if an event in the history of religion, was also an event in the history of jurisprudence. A current of new life was thrilling through one Corpus Juris10; the other had been sore stricken, and, if it escaped from violent death, might perish yet more miserably of a disease that becomes dangerous at the moment when it is discovered.
A few years afterwards an enlightened young humanist, of high rank and marked ability, a man who might live to be pope of Rome or might live to be king of England, was saying much evil of the sort of law that Rede had administered and taught; was saying that a wise prince would banish this barbaric stuff and receive in its stead the civil law of the Romans. Such, so we learn from one of his friends, was the talk of Reginald Pole, and a little knowledge of what was happening in foreign countries is enough to teach us that such talk deserves attention11.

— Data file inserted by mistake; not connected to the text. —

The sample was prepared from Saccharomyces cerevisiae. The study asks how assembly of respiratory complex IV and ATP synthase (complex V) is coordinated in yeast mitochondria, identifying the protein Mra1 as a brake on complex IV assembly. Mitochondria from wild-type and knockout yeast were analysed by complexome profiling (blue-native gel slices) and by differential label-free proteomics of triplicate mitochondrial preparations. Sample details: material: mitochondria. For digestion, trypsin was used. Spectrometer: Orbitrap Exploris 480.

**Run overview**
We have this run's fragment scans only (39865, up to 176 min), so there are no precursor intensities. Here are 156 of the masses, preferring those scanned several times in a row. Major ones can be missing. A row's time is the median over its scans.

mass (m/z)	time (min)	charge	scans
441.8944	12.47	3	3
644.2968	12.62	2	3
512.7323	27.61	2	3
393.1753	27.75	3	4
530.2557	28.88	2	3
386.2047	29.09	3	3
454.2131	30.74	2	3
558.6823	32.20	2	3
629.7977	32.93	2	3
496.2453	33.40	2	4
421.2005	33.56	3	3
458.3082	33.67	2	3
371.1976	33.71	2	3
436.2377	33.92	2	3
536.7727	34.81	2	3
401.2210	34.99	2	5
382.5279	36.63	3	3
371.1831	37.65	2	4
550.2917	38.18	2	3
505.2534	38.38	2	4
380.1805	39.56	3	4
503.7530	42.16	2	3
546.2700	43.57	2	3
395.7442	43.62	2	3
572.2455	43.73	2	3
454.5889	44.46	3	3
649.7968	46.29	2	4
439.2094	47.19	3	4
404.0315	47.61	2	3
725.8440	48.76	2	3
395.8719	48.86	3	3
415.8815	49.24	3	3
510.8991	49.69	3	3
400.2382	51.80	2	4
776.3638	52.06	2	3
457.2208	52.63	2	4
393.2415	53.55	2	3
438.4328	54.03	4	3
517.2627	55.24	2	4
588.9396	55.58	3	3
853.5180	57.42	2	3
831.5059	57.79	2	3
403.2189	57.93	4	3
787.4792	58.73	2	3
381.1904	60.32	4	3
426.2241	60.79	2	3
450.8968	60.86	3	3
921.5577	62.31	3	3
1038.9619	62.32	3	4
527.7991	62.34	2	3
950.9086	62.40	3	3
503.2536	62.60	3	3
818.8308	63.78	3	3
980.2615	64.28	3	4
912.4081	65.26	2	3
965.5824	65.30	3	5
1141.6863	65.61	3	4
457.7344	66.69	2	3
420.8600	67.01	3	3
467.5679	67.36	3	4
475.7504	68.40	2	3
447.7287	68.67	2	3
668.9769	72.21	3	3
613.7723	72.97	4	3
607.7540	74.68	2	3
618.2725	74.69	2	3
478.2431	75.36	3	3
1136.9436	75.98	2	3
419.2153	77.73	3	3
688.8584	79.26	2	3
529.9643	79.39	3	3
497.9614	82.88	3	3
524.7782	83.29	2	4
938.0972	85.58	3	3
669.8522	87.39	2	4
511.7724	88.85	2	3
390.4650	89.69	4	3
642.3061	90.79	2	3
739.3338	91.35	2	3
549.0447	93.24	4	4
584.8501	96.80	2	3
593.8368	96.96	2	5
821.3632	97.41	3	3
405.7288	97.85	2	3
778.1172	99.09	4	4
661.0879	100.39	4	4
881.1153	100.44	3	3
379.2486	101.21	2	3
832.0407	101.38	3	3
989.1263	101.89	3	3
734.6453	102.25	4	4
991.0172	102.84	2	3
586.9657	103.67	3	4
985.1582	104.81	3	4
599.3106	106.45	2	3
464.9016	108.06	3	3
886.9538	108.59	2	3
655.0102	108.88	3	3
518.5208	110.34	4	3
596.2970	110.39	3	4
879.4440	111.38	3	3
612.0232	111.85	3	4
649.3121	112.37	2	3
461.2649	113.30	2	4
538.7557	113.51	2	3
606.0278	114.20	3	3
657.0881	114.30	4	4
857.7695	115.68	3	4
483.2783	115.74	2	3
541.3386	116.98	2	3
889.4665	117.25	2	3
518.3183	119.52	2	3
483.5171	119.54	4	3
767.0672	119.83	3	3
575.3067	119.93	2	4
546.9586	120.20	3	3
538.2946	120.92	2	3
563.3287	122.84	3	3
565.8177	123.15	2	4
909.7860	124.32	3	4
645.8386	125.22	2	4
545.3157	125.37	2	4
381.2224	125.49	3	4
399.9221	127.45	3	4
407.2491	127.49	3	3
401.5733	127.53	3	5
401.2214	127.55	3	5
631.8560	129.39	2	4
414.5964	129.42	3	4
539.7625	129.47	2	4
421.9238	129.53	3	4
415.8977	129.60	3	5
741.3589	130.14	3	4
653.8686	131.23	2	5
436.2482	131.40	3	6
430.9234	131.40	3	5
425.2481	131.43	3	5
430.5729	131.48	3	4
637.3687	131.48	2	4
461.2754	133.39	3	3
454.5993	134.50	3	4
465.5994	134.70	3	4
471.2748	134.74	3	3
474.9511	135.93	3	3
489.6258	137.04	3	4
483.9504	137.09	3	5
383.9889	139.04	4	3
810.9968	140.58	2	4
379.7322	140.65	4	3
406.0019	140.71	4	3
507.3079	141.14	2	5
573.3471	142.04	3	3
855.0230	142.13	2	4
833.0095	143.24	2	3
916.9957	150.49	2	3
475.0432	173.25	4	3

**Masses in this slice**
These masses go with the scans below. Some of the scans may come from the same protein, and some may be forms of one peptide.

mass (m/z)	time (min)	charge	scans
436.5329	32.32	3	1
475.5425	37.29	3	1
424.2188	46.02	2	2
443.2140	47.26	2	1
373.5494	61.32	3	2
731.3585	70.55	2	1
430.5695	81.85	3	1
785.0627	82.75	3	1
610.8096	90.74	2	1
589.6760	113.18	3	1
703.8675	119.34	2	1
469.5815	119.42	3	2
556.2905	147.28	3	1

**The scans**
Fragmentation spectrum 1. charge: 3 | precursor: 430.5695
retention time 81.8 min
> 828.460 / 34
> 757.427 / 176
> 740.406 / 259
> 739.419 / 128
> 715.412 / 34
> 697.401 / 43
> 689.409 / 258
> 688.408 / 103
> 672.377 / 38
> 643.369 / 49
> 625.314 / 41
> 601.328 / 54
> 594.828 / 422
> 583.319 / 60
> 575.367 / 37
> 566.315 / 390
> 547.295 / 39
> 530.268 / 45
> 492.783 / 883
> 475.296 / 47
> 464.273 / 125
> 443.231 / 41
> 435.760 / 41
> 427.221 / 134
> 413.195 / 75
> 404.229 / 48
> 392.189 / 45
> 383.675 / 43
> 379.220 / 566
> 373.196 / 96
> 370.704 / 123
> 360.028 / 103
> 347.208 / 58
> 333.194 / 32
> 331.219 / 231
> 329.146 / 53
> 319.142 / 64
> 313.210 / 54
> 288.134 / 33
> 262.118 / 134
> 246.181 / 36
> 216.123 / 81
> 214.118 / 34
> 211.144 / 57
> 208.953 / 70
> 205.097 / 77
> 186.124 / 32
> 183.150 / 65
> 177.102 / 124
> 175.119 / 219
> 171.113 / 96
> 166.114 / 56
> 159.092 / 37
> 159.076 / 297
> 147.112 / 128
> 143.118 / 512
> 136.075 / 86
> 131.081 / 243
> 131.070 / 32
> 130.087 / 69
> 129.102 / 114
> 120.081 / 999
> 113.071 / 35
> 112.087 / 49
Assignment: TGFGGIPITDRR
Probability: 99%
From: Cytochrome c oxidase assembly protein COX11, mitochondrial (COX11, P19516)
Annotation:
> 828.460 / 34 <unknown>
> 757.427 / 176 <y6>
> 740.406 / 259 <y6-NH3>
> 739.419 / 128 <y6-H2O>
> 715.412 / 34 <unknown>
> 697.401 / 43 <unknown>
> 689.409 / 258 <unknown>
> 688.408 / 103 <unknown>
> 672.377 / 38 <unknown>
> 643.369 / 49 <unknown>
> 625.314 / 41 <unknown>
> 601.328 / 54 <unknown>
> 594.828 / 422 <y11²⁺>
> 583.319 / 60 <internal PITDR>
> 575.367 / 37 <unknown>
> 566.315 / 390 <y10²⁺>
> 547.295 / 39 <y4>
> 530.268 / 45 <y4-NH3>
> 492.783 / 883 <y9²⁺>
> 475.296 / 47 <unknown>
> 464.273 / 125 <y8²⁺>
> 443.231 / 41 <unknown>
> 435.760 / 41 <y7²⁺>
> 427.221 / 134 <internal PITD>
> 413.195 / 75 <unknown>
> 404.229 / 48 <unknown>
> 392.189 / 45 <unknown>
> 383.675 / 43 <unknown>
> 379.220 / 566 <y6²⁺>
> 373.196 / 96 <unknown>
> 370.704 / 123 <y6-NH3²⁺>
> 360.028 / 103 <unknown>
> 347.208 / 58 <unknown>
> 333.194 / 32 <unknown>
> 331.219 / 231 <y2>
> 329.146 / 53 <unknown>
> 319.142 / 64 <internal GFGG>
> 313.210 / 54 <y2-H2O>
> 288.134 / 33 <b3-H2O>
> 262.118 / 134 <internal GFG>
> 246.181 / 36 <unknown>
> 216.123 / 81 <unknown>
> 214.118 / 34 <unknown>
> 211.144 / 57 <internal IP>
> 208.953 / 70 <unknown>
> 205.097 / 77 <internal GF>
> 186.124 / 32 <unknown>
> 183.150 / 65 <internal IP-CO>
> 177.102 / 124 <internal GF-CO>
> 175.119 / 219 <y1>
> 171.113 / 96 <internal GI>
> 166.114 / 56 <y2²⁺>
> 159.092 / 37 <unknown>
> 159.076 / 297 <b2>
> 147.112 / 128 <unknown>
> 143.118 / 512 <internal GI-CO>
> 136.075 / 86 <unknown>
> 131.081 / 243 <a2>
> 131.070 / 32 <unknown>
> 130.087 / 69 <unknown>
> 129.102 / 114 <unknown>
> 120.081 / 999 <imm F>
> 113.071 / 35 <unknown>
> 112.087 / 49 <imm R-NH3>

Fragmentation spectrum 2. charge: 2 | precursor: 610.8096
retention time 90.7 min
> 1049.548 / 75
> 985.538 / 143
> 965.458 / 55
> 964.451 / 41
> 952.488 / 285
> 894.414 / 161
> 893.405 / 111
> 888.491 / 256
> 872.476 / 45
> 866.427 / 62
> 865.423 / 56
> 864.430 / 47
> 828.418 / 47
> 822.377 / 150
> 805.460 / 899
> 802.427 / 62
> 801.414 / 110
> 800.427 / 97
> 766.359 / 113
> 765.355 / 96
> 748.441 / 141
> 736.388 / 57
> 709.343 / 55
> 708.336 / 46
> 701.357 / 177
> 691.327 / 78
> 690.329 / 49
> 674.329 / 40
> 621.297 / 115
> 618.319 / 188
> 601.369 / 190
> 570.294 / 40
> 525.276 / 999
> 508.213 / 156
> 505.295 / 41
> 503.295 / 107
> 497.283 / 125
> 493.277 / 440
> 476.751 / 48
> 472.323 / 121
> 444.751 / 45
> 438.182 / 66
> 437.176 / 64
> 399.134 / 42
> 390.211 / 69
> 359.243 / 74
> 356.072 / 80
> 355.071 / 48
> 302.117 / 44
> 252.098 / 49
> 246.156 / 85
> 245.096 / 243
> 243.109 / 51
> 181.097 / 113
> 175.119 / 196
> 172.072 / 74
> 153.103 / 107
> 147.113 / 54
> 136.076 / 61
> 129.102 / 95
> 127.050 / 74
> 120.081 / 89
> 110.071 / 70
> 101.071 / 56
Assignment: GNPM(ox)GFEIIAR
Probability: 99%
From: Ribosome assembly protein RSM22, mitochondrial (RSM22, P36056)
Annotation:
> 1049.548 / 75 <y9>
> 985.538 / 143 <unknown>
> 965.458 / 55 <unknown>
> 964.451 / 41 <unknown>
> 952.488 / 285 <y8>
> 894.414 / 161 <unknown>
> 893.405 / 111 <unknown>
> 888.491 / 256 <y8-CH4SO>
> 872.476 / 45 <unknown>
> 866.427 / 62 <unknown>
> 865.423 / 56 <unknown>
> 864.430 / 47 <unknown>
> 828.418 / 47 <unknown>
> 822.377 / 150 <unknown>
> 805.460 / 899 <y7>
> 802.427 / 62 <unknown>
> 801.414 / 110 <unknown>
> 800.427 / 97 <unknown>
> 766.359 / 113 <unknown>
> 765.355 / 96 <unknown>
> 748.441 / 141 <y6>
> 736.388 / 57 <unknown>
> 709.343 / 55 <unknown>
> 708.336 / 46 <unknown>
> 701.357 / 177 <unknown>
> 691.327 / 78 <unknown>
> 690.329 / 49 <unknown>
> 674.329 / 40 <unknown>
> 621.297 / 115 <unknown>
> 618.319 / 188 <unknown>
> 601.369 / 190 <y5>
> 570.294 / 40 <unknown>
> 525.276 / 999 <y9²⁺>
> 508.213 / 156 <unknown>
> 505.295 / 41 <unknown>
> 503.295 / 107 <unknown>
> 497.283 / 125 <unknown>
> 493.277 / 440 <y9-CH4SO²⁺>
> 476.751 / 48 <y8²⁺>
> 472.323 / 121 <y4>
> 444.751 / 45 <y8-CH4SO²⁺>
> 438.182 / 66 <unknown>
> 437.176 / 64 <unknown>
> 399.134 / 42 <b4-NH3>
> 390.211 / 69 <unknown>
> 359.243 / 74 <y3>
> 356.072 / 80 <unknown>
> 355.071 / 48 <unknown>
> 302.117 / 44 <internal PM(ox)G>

This was the time when Roman law was